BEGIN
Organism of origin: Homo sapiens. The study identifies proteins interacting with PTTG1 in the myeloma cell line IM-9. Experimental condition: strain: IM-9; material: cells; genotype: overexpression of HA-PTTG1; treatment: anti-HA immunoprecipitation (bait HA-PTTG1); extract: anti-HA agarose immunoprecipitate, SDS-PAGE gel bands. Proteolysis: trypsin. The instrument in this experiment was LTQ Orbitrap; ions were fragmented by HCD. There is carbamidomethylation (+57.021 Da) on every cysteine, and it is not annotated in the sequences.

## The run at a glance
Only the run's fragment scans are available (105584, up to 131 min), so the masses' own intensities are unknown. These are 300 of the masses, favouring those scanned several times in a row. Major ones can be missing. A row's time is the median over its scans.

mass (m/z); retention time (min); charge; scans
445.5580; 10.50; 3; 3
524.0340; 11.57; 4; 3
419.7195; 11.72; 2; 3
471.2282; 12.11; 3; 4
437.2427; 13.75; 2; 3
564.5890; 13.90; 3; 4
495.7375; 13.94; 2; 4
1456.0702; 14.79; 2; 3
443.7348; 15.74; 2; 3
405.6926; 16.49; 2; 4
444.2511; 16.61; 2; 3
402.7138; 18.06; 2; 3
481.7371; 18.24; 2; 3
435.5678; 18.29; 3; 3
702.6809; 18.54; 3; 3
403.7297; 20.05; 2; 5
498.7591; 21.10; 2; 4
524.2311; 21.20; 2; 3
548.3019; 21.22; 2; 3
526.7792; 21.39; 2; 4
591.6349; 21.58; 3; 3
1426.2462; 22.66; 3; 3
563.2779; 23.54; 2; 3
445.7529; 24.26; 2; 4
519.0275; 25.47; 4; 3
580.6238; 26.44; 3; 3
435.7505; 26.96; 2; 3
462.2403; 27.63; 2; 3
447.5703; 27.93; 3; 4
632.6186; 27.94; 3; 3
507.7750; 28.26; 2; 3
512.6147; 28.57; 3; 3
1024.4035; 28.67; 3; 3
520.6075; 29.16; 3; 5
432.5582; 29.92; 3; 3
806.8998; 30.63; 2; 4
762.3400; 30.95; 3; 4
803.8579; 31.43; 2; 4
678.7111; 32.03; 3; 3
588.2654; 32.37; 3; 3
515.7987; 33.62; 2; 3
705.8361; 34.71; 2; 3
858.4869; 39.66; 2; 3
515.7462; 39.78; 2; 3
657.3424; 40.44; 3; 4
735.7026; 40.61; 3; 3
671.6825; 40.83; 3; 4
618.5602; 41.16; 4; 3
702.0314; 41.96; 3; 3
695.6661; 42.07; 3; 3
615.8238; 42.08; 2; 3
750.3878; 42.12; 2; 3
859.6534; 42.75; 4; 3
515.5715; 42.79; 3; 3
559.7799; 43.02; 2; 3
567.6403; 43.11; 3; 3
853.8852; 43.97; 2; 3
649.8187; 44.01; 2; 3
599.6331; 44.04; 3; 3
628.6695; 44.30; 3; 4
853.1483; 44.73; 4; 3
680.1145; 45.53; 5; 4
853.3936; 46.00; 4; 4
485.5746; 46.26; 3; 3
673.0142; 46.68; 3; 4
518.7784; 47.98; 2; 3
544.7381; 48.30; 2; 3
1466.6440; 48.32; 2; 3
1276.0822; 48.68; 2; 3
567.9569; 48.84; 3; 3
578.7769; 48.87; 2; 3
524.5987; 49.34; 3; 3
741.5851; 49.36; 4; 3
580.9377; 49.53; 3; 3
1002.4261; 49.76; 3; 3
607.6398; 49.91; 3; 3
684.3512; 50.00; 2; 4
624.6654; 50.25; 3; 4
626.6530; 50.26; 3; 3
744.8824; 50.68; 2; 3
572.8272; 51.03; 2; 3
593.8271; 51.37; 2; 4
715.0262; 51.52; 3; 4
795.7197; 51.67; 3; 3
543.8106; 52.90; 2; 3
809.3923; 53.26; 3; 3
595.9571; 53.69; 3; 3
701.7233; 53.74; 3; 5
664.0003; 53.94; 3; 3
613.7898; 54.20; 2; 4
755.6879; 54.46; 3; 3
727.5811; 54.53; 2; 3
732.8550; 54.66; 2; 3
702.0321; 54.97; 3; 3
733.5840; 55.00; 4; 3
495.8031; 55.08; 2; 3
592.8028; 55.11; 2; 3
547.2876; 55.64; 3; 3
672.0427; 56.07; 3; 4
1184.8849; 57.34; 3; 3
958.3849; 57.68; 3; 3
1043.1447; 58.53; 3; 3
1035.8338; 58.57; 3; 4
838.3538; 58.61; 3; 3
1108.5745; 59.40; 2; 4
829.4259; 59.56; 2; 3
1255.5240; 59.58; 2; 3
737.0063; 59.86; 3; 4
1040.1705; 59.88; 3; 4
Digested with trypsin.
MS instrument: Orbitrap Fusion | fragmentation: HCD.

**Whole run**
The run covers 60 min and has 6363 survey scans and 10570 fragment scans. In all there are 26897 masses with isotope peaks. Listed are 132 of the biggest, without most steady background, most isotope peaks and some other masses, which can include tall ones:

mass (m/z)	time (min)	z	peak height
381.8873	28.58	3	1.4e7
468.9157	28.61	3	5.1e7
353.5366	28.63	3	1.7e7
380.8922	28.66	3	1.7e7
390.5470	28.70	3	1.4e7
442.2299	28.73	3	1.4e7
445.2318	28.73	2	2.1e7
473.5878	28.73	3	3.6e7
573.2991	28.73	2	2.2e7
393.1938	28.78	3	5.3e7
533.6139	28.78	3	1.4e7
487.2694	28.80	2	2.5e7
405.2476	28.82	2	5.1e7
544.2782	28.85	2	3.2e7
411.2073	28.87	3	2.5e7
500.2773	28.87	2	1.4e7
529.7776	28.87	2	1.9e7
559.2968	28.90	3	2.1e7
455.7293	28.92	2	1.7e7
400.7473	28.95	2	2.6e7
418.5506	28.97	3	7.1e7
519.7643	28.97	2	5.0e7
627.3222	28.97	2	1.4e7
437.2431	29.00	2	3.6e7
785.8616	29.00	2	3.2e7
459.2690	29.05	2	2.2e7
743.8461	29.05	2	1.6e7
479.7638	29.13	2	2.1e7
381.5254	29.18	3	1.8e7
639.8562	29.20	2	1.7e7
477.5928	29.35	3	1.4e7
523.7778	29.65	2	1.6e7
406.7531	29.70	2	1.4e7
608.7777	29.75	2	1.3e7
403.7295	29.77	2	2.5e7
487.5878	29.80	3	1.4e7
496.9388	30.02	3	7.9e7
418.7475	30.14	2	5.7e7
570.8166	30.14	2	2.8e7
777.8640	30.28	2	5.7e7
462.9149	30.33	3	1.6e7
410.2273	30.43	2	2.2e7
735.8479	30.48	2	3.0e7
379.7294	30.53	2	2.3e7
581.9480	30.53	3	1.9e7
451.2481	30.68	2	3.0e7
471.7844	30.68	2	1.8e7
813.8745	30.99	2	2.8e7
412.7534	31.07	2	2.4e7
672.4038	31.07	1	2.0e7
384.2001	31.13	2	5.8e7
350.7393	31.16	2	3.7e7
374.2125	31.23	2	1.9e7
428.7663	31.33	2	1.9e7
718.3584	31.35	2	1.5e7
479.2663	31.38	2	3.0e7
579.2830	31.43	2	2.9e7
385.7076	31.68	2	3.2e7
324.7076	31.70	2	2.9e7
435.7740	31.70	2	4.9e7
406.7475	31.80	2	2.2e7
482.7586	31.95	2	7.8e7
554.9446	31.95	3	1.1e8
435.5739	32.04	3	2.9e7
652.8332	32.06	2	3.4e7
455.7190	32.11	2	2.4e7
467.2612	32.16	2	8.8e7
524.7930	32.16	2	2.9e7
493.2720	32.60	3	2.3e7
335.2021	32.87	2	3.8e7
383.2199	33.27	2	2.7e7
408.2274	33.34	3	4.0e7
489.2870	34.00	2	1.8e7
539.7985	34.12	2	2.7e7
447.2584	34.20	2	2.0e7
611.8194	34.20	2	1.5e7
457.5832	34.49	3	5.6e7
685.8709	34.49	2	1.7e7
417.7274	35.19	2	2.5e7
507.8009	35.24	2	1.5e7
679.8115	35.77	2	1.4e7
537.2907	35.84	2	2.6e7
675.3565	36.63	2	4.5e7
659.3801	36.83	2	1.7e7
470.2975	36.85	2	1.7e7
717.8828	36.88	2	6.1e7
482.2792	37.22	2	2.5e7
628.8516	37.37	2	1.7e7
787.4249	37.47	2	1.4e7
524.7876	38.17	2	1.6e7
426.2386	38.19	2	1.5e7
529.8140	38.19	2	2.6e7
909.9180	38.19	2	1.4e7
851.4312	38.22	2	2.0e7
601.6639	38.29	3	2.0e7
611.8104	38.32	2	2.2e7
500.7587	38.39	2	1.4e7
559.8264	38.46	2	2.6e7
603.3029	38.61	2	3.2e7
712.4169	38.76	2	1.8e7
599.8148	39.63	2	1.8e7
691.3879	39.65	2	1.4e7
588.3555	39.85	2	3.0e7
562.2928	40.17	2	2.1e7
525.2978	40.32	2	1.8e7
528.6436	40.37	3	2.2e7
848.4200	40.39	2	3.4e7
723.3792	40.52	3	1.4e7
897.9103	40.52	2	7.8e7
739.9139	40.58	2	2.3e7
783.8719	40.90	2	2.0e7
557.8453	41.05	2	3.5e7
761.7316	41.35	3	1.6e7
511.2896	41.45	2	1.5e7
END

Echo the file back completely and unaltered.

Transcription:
Organism of origin: Homo sapiens. The study identifies proteins interacting with PTTG1 in the myeloma cell line IM-9. Experimental condition: strain: IM-9; material: cells; genotype: overexpression of HA-PTTG1; treatment: anti-HA immunoprecipitation (bait HA-PTTG1); extract: anti-HA agarose immunoprecipitate, SDS-PAGE gel bands. Proteolysis: trypsin. The instrument in this experiment was LTQ Orbitrap; ions were fragmented by HCD. There is carbamidomethylation (+57.021 Da) on every cysteine, and it is not annotated in the sequences.

## The run at a glance
Only the run's fragment scans are available (105584, up to 131 min), so the masses' own intensities are unknown. These are 300 of the masses, favouring those scanned several times in a row. Major ones can be missing. A row's time is the median over its scans.

mass (m/z); retention time (min); charge; scans
445.5580; 10.50; 3; 3
524.0340; 11.57; 4; 3
419.7195; 11.72; 2; 3
471.2282; 12.11; 3; 4
437.2427; 13.75; 2; 3
564.5890; 13.90; 3; 4
495.7375; 13.94; 2; 4
1456.0702; 14.79; 2; 3
443.7348; 15.74; 2; 3
405.6926; 16.49; 2; 4
444.2511; 16.61; 2; 3
402.7138; 18.06; 2; 3
481.7371; 18.24; 2; 3
435.5678; 18.29; 3; 3
702.6809; 18.54; 3; 3
403.7297; 20.05; 2; 5
498.7591; 21.10; 2; 4
524.2311; 21.20; 2; 3
548.3019; 21.22; 2; 3
526.7792; 21.39; 2; 4
591.6349; 21.58; 3; 3
1426.2462; 22.66; 3; 3
563.2779; 23.54; 2; 3
445.7529; 24.26; 2; 4
519.0275; 25.47; 4; 3
580.6238; 26.44; 3; 3
435.7505; 26.96; 2; 3
462.2403; 27.63; 2; 3
447.5703; 27.93; 3; 4
632.6186; 27.94; 3; 3
507.7750; 28.26; 2; 3
512.6147; 28.57; 3; 3
1024.4035; 28.67; 3; 3
520.6075; 29.16; 3; 5
432.5582; 29.92; 3; 3
806.8998; 30.63; 2; 4
762.3400; 30.95; 3; 4
803.8579; 31.43; 2; 4
678.7111; 32.03; 3; 3
588.2654; 32.37; 3; 3
515.7987; 33.62; 2; 3
705.8361; 34.71; 2; 3
858.4869; 39.66; 2; 3
515.7462; 39.78; 2; 3
657.3424; 40.44; 3; 4
735.7026; 40.61; 3; 3
671.6825; 40.83; 3; 4
618.5602; 41.16; 4; 3
702.0314; 41.96; 3; 3
695.6661; 42.07; 3; 3
615.8238; 42.08; 2; 3
750.3878; 42.12; 2; 3
859.6534; 42.75; 4; 3
515.5715; 42.79; 3; 3
559.7799; 43.02; 2; 3
567.6403; 43.11; 3; 3
853.8852; 43.97; 2; 3
649.8187; 44.01; 2; 3
599.6331; 44.04; 3; 3
628.6695; 44.30; 3; 4
853.1483; 44.73; 4; 3
680.1145; 45.53; 5; 4
853.3936; 46.00; 4; 4
485.5746; 46.26; 3; 3
673.0142; 46.68; 3; 4
518.7784; 47.98; 2; 3
544.7381; 48.30; 2; 3
1466.6440; 48.32; 2; 3
1276.0822; 48.68; 2; 3
567.9569; 48.84; 3; 3
578.7769; 48.87; 2; 3
524.5987; 49.34; 3; 3
741.5851; 49.36; 4; 3
580.9377; 49.53; 3; 3
1002.4261; 49.76; 3; 3
607.6398; 49.91; 3; 3
684.3512; 50.00; 2; 4
624.6654; 50.25; 3; 4
626.6530; 50.26; 3; 3
744.8824; 50.68; 2; 3
572.8272; 51.03; 2; 3
593.8271; 51.37; 2; 4
715.0262; 51.52; 3; 4
795.7197; 51.67; 3; 3
543.8106; 52.90; 2; 3
809.3923; 53.26; 3; 3
595.9571; 53.69; 3; 3
701.7233; 53.74; 3; 5
664.0003; 53.94; 3; 3
613.7898; 54.20; 2; 4
755.6879; 54.46; 3; 3
727.5811; 54.53; 2; 3
732.8550; 54.66; 2; 3
702.0321; 54.97; 3; 3
733.5840; 55.00; 4; 3
495.8031; 55.08; 2; 3
592.8028; 55.11; 2; 3
547.2876; 55.64; 3; 3
672.0427; 56.07; 3; 4
1184.8849; 57.34; 3; 3
958.3849; 57.68; 3; 3
1043.1447; 58.53; 3; 3
1035.8338; 58.57; 3; 4
838.3538; 58.61; 3; 3
1108.5745; 59.40; 2; 4
829.4259; 59.56; 2; 3
1255.5240; 59.58; 2; 3
737.0063; 59.86; 3; 4
1040.1705; 59.88; 3; 4
Digested with trypsin.
MS instrument: Orbitrap Fusion | fragmentation: HCD.

**Whole run**
The run covers 60 min and has 6363 survey scans and 10570 fragment scans. In all there are 26897 masses with isotope peaks. Listed are 132 of the biggest, without most steady background, most isotope peaks and some other masses, which can include tall ones:

mass (m/z)	time (min)	z	peak height
381.8873	28.58	3	1.4e7
468.9157	28.61	3	5.1e7
353.5366	28.63	3	1.7e7
380.8922	28.66	3	1.7e7
390.5470	28.70	3	1.4e7
442.2299	28.73	3	1.4e7
445.2318	28.73	2	2.1e7
473.5878	28.73	3	3.6e7
573.2991	28.73	2	2.2e7
393.1938	28.78	3	5.3e7
533.6139	28.78	3	1.4e7
487.2694	28.80	2	2.5e7
405.2476	28.82	2	5.1e7
544.2782	28.85	2	3.2e7
411.2073	28.87	3	2.5e7
500.2773	28.87	2	1.4e7
529.7776	28.87	2	1.9e7
559.2968	28.90	3	2.1e7
455.7293	28.92	2	1.7e7
400.7473	28.95	2	2.6e7
418.5506	28.97	3	7.1e7
519.7643	28.97	2	5.0e7
627.3222	28.97	2	1.4e7
437.2431	29.00	2	3.6e7
785.8616	29.00	2	3.2e7
459.2690	29.05	2	2.2e7
743.8461	29.05	2	1.6e7
479.7638	29.13	2	2.1e7
381.5254	29.18	3	1.8e7
639.8562	29.20	2	1.7e7
477.5928	29.35	3	1.4e7
523.7778	29.65	2	1.6e7
406.7531	29.70	2	1.4e7
608.7777	29.75	2	1.3e7
403.7295	29.77	2	2.5e7
487.5878	29.80	3	1.4e7
496.9388	30.02	3	7.9e7
418.7475	30.14	2	5.7e7
570.8166	30.14	2	2.8e7
777.8640	30.28	2	5.7e7
462.9149	30.33	3	1.6e7
410.2273	30.43	2	2.2e7
735.8479	30.48	2	3.0e7
379.7294	30.53	2	2.3e7
581.9480	30.53	3	1.9e7
451.2481	30.68	2	3.0e7
471.7844	30.68	2	1.8e7
813.8745	30.99	2	2.8e7
412.7534	31.07	2	2.4e7
672.4038	31.07	1	2.0e7
384.2001	31.13	2	5.8e7
350.7393	31.16	2	3.7e7
374.2125	31.23	2	1.9e7
428.7663	31.33	2	1.9e7
718.3584	31.35	2	1.5e7
479.2663	31.38	2	3.0e7
579.2830	31.43	2	2.9e7
385.7076	31.68	2	3.2e7
324.7076	31.70	2	2.9e7
435.7740	31.70	2	4.9e7
406.7475	31.80	2	2.2e7
482.7586	31.95	2	7.8e7
554.9446	31.95	3	1.1e8
435.5739	32.04	3	2.9e7
652.8332	32.06	2	3.4e7
455.7190	32.11	2	2.4e7
467.2612	32.16	2	8.8e7
524.7930	32.16	2	2.9e7
493.2720	32.60	3	2.3e7
335.2021	32.87	2	3.8e7
383.2199	33.27	2	2.7e7
408.2274	33.34	3	4.0e7
489.2870	34.00	2	1.8e7
539.7985	34.12	2	2.7e7
447.2584	34.20	2	2.0e7
611.8194	34.20	2	1.5e7
457.5832	34.49	3	5.6e7
685.8709	34.49	2	1.7e7
417.7274	35.19	2	2.5e7
507.8009	35.24	2	1.5e7
679.8115	35.77	2	1.4e7
537.2907	35.84	2	2.6e7
675.3565	36.63	2	4.5e7
659.3801	36.83	2	1.7e7
470.2975	36.85	2	1.7e7
717.8828	36.88	2	6.1e7
482.2792	37.22	2	2.5e7
628.8516	37.37	2	1.7e7
787.4249	37.47	2	1.4e7
524.7876	38.17	2	1.6e7
426.2386	38.19	2	1.5e7
529.8140	38.19	2	2.6e7
909.9180	38.19	2	1.4e7
851.4312	38.22	2	2.0e7
601.6639	38.29	3	2.0e7
611.8104	38.32	2	2.2e7
500.7587	38.39	2	1.4e7
559.8264	38.46	2	2.6e7
603.3029	38.61	2	3.2e7
712.4169	38.76	2	1.8e7
599.8148	39.63	2	1.8e7
691.3879	39.65	2	1.4e7
588.3555	39.85	2	3.0e7
562.2928	40.17	2	2.1e7
525.2978	40.32	2	1.8e7
528.6436	40.37	3	2.2e7
848.4200	40.39	2	3.4e7
723.3792	40.52	3	1.4e7
897.9103	40.52	2	7.8e7
739.9139	40.58	2	2.3e7
783.8719	40.90	2	2.0e7
557.8453	41.05	2	3.5e7
761.7316	41.35	3	1.6e7
511.2896	41.45	2	1.5e7